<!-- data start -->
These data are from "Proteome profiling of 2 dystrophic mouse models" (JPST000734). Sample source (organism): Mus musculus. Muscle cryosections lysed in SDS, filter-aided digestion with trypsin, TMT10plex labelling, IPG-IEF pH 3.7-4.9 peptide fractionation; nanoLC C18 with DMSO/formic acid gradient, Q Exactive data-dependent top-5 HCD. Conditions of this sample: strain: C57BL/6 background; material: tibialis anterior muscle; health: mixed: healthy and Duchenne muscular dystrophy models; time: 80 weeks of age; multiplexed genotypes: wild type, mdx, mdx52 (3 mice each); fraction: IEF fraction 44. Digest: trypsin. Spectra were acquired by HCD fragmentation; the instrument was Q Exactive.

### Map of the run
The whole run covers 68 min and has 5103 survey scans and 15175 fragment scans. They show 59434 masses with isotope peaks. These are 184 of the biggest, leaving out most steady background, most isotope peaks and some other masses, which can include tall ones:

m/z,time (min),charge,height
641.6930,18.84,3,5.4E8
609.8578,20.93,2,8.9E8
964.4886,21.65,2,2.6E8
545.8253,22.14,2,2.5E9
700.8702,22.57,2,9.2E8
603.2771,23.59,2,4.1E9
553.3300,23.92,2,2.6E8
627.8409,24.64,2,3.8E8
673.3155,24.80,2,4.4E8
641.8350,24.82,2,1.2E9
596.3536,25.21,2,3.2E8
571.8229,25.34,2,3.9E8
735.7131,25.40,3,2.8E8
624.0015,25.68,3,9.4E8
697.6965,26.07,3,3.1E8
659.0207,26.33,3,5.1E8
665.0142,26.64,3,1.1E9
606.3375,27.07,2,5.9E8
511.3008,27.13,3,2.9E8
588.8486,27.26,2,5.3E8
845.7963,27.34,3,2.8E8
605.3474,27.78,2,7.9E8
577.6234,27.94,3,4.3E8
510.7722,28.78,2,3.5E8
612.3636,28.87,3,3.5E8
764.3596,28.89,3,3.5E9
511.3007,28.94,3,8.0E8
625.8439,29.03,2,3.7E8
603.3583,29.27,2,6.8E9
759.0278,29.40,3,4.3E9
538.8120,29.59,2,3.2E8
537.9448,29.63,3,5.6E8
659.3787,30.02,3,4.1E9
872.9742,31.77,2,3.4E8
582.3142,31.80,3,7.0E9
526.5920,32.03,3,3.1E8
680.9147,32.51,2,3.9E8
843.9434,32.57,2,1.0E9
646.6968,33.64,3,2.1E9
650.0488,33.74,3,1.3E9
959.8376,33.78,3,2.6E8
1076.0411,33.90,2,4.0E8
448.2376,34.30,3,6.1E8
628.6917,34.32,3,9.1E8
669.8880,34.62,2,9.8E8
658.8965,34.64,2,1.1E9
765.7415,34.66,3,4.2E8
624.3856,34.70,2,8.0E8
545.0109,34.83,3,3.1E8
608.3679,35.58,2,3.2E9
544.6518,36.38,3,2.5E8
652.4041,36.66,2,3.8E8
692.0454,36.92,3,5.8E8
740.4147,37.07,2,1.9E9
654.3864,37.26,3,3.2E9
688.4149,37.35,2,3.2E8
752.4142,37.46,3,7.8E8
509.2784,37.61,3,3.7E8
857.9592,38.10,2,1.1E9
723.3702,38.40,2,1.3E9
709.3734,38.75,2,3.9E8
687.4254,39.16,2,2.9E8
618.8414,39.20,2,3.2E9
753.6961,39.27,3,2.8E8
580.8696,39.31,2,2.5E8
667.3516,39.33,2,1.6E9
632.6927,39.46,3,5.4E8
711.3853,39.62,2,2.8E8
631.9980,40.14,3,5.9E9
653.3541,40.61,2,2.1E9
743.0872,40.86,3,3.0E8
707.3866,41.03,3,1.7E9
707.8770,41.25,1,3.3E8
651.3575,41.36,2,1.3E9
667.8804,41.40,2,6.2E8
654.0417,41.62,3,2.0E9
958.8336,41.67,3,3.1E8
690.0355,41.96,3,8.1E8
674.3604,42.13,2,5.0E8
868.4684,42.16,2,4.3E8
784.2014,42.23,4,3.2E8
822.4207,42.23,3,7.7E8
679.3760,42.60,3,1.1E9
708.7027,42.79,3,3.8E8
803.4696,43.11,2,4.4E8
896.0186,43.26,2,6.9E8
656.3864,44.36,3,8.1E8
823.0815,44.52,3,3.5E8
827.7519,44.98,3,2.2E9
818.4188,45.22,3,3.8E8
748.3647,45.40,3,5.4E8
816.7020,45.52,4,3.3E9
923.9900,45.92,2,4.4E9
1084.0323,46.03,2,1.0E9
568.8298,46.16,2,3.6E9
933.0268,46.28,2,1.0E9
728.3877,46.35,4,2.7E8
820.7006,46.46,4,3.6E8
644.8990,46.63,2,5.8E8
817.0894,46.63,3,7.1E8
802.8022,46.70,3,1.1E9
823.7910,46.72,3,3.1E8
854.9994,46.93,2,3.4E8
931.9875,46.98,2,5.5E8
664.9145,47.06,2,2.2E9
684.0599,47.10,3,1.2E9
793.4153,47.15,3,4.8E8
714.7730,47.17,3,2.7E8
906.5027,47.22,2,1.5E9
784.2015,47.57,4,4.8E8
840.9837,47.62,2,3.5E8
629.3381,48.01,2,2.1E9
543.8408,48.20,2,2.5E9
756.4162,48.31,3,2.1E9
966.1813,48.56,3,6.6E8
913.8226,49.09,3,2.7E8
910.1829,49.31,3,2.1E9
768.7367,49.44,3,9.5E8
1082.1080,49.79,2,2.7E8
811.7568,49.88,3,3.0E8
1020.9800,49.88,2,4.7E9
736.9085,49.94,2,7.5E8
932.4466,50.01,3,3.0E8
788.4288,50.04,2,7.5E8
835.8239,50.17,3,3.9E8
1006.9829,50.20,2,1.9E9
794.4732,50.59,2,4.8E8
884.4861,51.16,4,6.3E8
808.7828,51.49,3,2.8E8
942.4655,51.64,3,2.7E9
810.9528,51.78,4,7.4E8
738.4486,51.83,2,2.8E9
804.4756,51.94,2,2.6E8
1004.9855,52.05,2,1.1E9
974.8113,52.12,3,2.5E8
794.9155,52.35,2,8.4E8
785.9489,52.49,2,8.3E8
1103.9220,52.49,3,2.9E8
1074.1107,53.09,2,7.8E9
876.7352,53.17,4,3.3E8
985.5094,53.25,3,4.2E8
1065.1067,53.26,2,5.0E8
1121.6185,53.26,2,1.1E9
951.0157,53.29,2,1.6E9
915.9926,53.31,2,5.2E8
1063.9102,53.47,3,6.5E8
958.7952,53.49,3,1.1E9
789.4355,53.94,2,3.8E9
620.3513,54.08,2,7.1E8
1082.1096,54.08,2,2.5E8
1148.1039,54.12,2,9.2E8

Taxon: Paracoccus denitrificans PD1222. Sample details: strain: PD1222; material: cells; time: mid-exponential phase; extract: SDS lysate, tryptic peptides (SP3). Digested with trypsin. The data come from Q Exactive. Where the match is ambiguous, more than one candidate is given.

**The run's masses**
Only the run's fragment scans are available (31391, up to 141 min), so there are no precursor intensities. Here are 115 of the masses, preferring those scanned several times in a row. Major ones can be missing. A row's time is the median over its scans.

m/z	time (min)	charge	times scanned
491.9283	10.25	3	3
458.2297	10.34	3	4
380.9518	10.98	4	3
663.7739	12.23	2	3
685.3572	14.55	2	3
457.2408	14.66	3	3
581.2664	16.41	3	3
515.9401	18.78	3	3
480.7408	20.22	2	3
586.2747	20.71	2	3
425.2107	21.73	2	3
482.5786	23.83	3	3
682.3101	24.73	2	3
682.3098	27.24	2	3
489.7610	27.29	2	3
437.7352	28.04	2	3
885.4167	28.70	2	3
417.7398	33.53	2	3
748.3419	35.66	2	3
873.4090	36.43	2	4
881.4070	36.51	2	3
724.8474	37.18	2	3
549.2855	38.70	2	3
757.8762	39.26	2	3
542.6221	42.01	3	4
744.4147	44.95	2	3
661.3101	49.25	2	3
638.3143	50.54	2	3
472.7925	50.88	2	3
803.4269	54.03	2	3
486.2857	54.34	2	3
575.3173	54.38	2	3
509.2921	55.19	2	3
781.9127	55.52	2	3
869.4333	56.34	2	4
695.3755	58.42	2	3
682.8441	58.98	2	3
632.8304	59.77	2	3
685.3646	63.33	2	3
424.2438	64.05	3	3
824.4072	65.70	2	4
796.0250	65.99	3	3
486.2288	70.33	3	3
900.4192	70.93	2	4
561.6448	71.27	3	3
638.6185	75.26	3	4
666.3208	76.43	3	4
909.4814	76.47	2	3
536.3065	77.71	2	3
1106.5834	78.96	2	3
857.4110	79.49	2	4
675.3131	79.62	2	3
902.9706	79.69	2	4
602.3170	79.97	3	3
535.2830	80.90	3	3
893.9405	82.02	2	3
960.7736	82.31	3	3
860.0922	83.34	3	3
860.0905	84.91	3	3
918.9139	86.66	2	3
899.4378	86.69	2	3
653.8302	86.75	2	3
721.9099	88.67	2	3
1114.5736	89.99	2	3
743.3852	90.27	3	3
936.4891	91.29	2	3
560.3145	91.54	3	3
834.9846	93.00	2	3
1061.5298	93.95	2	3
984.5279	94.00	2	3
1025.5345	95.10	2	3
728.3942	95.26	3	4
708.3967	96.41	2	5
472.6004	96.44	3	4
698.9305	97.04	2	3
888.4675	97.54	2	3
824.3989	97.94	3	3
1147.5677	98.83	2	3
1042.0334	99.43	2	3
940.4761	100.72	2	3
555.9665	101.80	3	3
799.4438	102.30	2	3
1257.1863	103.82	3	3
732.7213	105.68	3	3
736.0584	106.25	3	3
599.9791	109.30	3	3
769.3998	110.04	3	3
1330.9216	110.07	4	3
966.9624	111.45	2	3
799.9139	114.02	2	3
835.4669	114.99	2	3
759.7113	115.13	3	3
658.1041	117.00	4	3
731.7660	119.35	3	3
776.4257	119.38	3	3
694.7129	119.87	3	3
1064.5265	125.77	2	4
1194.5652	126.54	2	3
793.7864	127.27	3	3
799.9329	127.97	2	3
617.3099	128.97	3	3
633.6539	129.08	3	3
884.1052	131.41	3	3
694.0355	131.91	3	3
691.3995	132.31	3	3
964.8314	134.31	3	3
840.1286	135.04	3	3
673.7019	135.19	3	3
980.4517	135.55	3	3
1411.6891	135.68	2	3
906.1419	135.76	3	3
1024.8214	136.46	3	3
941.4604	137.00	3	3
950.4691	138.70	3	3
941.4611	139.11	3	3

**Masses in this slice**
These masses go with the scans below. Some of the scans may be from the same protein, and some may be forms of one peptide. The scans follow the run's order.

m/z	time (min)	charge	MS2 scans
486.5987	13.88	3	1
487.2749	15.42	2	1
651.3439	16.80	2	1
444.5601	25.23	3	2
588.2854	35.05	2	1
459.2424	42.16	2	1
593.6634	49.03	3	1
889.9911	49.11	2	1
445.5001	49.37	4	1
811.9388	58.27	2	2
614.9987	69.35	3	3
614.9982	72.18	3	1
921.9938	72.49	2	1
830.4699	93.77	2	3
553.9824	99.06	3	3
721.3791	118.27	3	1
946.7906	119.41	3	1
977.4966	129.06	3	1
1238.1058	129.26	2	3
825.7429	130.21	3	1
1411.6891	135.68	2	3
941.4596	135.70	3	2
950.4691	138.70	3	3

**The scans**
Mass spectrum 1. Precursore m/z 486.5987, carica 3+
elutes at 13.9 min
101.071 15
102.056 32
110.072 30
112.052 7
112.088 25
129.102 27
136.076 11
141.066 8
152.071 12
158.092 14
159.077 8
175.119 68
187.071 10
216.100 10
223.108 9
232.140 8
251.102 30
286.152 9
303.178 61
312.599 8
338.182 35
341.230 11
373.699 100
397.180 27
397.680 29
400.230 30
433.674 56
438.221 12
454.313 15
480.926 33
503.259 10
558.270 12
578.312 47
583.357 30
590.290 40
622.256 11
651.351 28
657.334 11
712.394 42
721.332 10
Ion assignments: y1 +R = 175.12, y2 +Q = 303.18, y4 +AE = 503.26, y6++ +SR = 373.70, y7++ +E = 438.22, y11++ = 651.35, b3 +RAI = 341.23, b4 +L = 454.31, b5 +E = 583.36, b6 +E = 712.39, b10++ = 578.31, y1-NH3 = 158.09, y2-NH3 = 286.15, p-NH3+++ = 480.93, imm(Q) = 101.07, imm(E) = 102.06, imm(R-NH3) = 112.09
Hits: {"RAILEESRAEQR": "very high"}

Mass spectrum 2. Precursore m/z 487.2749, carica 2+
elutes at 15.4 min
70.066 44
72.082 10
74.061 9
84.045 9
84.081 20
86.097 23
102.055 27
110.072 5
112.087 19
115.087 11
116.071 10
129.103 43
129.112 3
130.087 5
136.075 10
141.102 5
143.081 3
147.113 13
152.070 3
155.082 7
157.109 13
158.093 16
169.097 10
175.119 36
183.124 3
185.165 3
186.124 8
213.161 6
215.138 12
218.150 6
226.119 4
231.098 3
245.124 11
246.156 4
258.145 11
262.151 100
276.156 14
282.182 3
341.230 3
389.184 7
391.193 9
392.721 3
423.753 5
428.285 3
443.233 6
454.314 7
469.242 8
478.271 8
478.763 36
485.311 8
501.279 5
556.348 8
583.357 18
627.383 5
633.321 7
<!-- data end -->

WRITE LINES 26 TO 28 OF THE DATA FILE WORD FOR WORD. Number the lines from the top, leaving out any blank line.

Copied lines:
605.3474,27.78,2,7.9E8
577.6234,27.94,3,4.3E8
510.7722,28.78,2,3.5E8